- Culture and values – How adaptable and resilient is this organisation? Are its staff likely to ‘hit the ground running’ post-deal? Is the culture likely to have a positive or detrimental impact on expected value/benefit realisation of the acquisition? If merging two organisational cultures, how different are they and what are the likely implications?
- Industrial relations environment – What is the current level of unionisation and to what extent is this likely to pose any risks post-deal?
IT due diligence
The heavy reliance on information technology (IT) for business operations, management information and financial reporting in today’s business environment makes IT a priority item in M&A. Not only does IT often count among the largest capital and operational expenditure items, the owners of a business must also find better ways of deriving value and leverage from IT assets.
- Purchasers need confidence that the IT assets supporting the business are up to the task.
- Purchasers need to have a clear view of any IT investment required to maintain the EBIT of the business being purchased and factor these costs into their calculations and negotiations.
- Vendors need to secure the best possible sale price. Identifying and then mitigating or addressing IT issues with transaction relevance reduces purchaser risk which supports a greater sale price.
- Vendors and purchasers both need to minimise the impact of the sale and transition process on business operations.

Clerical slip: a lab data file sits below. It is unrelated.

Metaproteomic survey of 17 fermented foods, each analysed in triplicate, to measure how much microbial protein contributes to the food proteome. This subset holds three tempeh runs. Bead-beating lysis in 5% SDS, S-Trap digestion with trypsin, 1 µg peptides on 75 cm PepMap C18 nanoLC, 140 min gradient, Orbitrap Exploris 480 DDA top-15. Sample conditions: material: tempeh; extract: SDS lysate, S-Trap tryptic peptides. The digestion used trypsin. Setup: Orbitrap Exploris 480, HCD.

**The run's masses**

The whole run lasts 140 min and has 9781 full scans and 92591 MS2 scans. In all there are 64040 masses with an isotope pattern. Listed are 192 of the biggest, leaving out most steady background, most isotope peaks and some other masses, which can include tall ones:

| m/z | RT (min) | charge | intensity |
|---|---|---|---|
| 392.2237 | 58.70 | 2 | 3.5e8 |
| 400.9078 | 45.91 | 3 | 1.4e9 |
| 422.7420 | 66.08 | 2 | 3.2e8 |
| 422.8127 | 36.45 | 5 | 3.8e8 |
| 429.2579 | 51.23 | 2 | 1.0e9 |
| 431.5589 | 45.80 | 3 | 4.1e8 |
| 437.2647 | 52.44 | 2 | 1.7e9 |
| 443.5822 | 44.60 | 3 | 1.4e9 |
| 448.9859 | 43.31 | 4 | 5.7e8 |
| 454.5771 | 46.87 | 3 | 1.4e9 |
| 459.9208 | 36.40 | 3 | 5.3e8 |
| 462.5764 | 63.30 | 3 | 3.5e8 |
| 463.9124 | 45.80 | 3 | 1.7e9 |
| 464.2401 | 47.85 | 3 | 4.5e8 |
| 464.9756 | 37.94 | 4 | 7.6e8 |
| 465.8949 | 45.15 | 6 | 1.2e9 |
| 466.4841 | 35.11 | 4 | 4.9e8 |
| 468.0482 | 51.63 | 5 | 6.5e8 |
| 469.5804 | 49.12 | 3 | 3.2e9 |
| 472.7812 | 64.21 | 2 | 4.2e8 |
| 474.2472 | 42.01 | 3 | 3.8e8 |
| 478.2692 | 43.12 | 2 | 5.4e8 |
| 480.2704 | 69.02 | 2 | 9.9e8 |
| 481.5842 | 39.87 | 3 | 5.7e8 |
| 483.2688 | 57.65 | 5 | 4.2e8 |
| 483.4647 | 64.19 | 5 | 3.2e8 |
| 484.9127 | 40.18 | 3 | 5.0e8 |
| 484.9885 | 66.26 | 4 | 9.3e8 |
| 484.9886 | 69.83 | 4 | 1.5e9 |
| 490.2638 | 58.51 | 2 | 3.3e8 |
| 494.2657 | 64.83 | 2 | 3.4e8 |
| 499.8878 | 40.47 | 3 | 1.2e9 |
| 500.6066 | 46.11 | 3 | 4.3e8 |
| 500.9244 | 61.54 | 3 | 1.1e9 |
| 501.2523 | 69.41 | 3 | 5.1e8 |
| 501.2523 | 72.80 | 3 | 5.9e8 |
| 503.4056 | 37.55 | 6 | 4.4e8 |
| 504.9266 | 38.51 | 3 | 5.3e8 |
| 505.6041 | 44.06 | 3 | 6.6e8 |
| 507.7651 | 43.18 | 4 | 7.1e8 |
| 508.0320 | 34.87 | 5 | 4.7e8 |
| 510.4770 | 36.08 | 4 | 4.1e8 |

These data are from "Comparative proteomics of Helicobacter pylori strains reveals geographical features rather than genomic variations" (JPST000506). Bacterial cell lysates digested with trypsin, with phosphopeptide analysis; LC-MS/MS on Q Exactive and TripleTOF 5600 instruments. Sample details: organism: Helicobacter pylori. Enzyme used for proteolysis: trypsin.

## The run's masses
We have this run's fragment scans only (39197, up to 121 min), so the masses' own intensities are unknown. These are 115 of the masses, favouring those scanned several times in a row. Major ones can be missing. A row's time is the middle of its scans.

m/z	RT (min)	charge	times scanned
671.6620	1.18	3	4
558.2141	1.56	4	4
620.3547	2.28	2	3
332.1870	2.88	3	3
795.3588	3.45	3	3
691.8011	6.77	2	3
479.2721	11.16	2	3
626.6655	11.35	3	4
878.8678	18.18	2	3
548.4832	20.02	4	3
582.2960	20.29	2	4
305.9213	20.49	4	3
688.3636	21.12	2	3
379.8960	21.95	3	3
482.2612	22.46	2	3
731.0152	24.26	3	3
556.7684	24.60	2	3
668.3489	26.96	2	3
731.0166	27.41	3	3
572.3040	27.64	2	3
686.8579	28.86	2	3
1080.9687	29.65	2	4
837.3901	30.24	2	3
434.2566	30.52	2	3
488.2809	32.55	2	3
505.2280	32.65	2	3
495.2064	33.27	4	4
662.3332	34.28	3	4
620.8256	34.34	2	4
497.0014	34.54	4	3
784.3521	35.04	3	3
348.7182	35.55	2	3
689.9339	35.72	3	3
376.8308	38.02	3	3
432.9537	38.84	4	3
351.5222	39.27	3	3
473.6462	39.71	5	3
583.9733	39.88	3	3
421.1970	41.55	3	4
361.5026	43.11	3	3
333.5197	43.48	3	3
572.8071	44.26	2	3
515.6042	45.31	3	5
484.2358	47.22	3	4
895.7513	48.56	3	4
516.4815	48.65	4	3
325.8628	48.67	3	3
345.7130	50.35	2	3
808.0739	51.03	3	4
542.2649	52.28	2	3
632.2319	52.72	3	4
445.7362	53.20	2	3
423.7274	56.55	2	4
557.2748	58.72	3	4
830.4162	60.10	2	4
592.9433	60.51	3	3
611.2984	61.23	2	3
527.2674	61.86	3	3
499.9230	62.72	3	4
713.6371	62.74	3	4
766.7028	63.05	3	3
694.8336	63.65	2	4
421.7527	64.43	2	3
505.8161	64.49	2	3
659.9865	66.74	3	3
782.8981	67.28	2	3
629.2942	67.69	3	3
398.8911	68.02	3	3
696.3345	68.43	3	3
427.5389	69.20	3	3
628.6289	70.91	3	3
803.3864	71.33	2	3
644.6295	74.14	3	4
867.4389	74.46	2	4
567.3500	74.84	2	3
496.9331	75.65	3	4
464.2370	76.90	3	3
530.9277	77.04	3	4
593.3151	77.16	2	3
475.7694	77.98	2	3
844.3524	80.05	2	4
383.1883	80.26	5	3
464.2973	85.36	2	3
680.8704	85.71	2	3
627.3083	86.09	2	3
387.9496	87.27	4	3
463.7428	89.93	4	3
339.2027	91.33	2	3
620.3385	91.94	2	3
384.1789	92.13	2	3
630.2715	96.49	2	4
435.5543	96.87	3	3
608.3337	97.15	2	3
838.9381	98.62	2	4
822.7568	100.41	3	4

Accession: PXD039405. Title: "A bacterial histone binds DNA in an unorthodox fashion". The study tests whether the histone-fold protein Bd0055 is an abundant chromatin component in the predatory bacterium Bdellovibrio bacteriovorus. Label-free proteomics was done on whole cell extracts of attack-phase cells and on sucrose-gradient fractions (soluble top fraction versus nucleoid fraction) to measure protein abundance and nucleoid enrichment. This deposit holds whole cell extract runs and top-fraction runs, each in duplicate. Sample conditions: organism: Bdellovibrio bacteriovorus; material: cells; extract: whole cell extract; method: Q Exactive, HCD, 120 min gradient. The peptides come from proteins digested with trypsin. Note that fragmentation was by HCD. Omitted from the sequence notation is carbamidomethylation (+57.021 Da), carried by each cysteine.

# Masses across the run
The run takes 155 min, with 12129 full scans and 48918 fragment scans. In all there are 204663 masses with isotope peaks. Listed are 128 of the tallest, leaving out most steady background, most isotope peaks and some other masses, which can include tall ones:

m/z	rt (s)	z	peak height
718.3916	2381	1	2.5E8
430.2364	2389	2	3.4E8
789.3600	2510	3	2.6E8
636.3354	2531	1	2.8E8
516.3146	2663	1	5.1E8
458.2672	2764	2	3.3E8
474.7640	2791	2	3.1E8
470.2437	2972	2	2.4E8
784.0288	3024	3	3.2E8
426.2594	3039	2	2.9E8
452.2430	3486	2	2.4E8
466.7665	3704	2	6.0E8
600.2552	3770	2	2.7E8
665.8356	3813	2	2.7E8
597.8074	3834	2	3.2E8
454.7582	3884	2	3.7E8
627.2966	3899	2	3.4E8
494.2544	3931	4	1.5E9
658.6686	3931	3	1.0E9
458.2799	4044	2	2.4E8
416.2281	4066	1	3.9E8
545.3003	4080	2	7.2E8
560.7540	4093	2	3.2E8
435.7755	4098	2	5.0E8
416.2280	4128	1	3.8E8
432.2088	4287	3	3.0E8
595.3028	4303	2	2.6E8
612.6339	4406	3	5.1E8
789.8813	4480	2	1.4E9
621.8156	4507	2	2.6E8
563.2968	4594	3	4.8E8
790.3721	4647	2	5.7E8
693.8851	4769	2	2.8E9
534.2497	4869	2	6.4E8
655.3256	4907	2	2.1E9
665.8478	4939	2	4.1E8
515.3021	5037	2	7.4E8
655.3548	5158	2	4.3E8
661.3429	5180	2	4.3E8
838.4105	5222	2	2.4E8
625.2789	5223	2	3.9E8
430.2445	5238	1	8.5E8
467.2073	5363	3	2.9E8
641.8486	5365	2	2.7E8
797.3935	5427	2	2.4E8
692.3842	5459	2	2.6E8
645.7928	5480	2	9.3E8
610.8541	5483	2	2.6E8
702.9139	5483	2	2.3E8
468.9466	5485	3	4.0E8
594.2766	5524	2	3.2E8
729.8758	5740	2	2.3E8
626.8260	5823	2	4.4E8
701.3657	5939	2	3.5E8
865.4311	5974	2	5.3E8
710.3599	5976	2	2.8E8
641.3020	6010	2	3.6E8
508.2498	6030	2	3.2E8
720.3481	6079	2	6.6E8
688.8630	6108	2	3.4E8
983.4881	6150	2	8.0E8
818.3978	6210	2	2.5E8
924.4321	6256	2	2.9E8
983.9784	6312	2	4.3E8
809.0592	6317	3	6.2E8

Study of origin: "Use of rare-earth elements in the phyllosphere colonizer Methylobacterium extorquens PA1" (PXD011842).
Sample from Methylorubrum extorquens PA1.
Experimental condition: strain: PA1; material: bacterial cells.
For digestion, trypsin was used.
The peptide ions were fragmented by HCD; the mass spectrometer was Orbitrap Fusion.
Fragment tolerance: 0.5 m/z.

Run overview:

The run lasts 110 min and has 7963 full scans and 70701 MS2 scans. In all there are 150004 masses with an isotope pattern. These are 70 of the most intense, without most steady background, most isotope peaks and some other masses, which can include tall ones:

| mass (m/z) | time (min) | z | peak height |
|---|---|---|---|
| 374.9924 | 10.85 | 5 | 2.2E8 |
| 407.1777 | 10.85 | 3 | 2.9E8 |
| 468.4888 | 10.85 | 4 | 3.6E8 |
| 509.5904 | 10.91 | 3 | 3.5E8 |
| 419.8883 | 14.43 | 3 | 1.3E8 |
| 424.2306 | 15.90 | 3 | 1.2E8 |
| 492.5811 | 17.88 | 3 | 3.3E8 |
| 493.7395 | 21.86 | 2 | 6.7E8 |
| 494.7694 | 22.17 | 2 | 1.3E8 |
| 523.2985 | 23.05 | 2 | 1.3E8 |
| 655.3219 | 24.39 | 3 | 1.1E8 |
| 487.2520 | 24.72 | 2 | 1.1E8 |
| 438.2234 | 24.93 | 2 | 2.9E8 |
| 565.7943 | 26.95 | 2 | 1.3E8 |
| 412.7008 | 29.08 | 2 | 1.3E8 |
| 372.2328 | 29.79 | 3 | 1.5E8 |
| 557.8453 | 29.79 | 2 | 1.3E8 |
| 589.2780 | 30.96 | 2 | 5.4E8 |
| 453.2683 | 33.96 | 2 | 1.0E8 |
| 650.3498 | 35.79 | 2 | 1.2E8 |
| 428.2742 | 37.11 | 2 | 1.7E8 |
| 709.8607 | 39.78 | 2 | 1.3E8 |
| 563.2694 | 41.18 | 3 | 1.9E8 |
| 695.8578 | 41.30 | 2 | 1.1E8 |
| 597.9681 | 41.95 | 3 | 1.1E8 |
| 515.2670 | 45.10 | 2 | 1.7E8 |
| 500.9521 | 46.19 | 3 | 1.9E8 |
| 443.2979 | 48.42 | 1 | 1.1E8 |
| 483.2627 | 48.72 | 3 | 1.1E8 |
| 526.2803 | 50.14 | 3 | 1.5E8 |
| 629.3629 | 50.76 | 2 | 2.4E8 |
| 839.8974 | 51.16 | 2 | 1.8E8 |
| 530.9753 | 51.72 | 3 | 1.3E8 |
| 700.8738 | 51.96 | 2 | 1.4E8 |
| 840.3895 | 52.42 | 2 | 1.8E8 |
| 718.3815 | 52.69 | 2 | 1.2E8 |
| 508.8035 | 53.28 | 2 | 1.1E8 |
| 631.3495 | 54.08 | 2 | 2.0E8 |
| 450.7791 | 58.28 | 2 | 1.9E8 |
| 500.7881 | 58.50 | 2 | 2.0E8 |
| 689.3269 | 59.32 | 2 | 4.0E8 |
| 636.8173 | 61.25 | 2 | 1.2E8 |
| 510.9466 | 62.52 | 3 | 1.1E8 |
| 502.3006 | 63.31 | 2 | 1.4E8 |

Benefits of PwC IT due diligence
- Provides buyers with insightful understanding of the cost and impact of system related issues that are relevant to the transaction being considered.
- Identifies opportunities to improve business performance through enhanced IT enablement and cost reduction.
- Provides purchasers with options and strategies for managing the IT related aspects of a transaction to avoid disruption to business operations and reduce risk.
- Identifies IT systems options (and the capital required) for achieving post deal strategies that are being considered during a transaction.
- Provides purchasers with greater certainty that the IT systems supporting the target business are fit for purpose and identifying resources critical to continued business-as-usual operations.
Cyber security due diligence
In today’s business environment, IT systems, IP, and data are often some of a business’ most valuable assets, and are also among the hardest to protect. During an M&A process it is important to determine whether these assets are, and have been, appropriately protected so that all parties can make informed decisions about the true value of the data assets and understand the level of risk and exposure in the business being acquired. Our cyber due diligence team draws on the expertise of our cyber security specialists to provide a robust assessment and tailor the level of detail to the circumstances of the transaction, from a high level ‘desk top’ review, to a full scope cyber security assessment.
Benefits of PwC cyber security due diligence
- Our team’s expertise means we are able to provide vendors and purchasers a clear understanding of the cyber security threats and risks that the business is experiencing and how the business has managed and responded to these risks and what that means for the value of the business.
- Provides purchasers with an understanding of the business’ cyber security framework. This gives the parties to the transaction confidence if the framework is found to be robust, and can also identify potential risk areas to the business.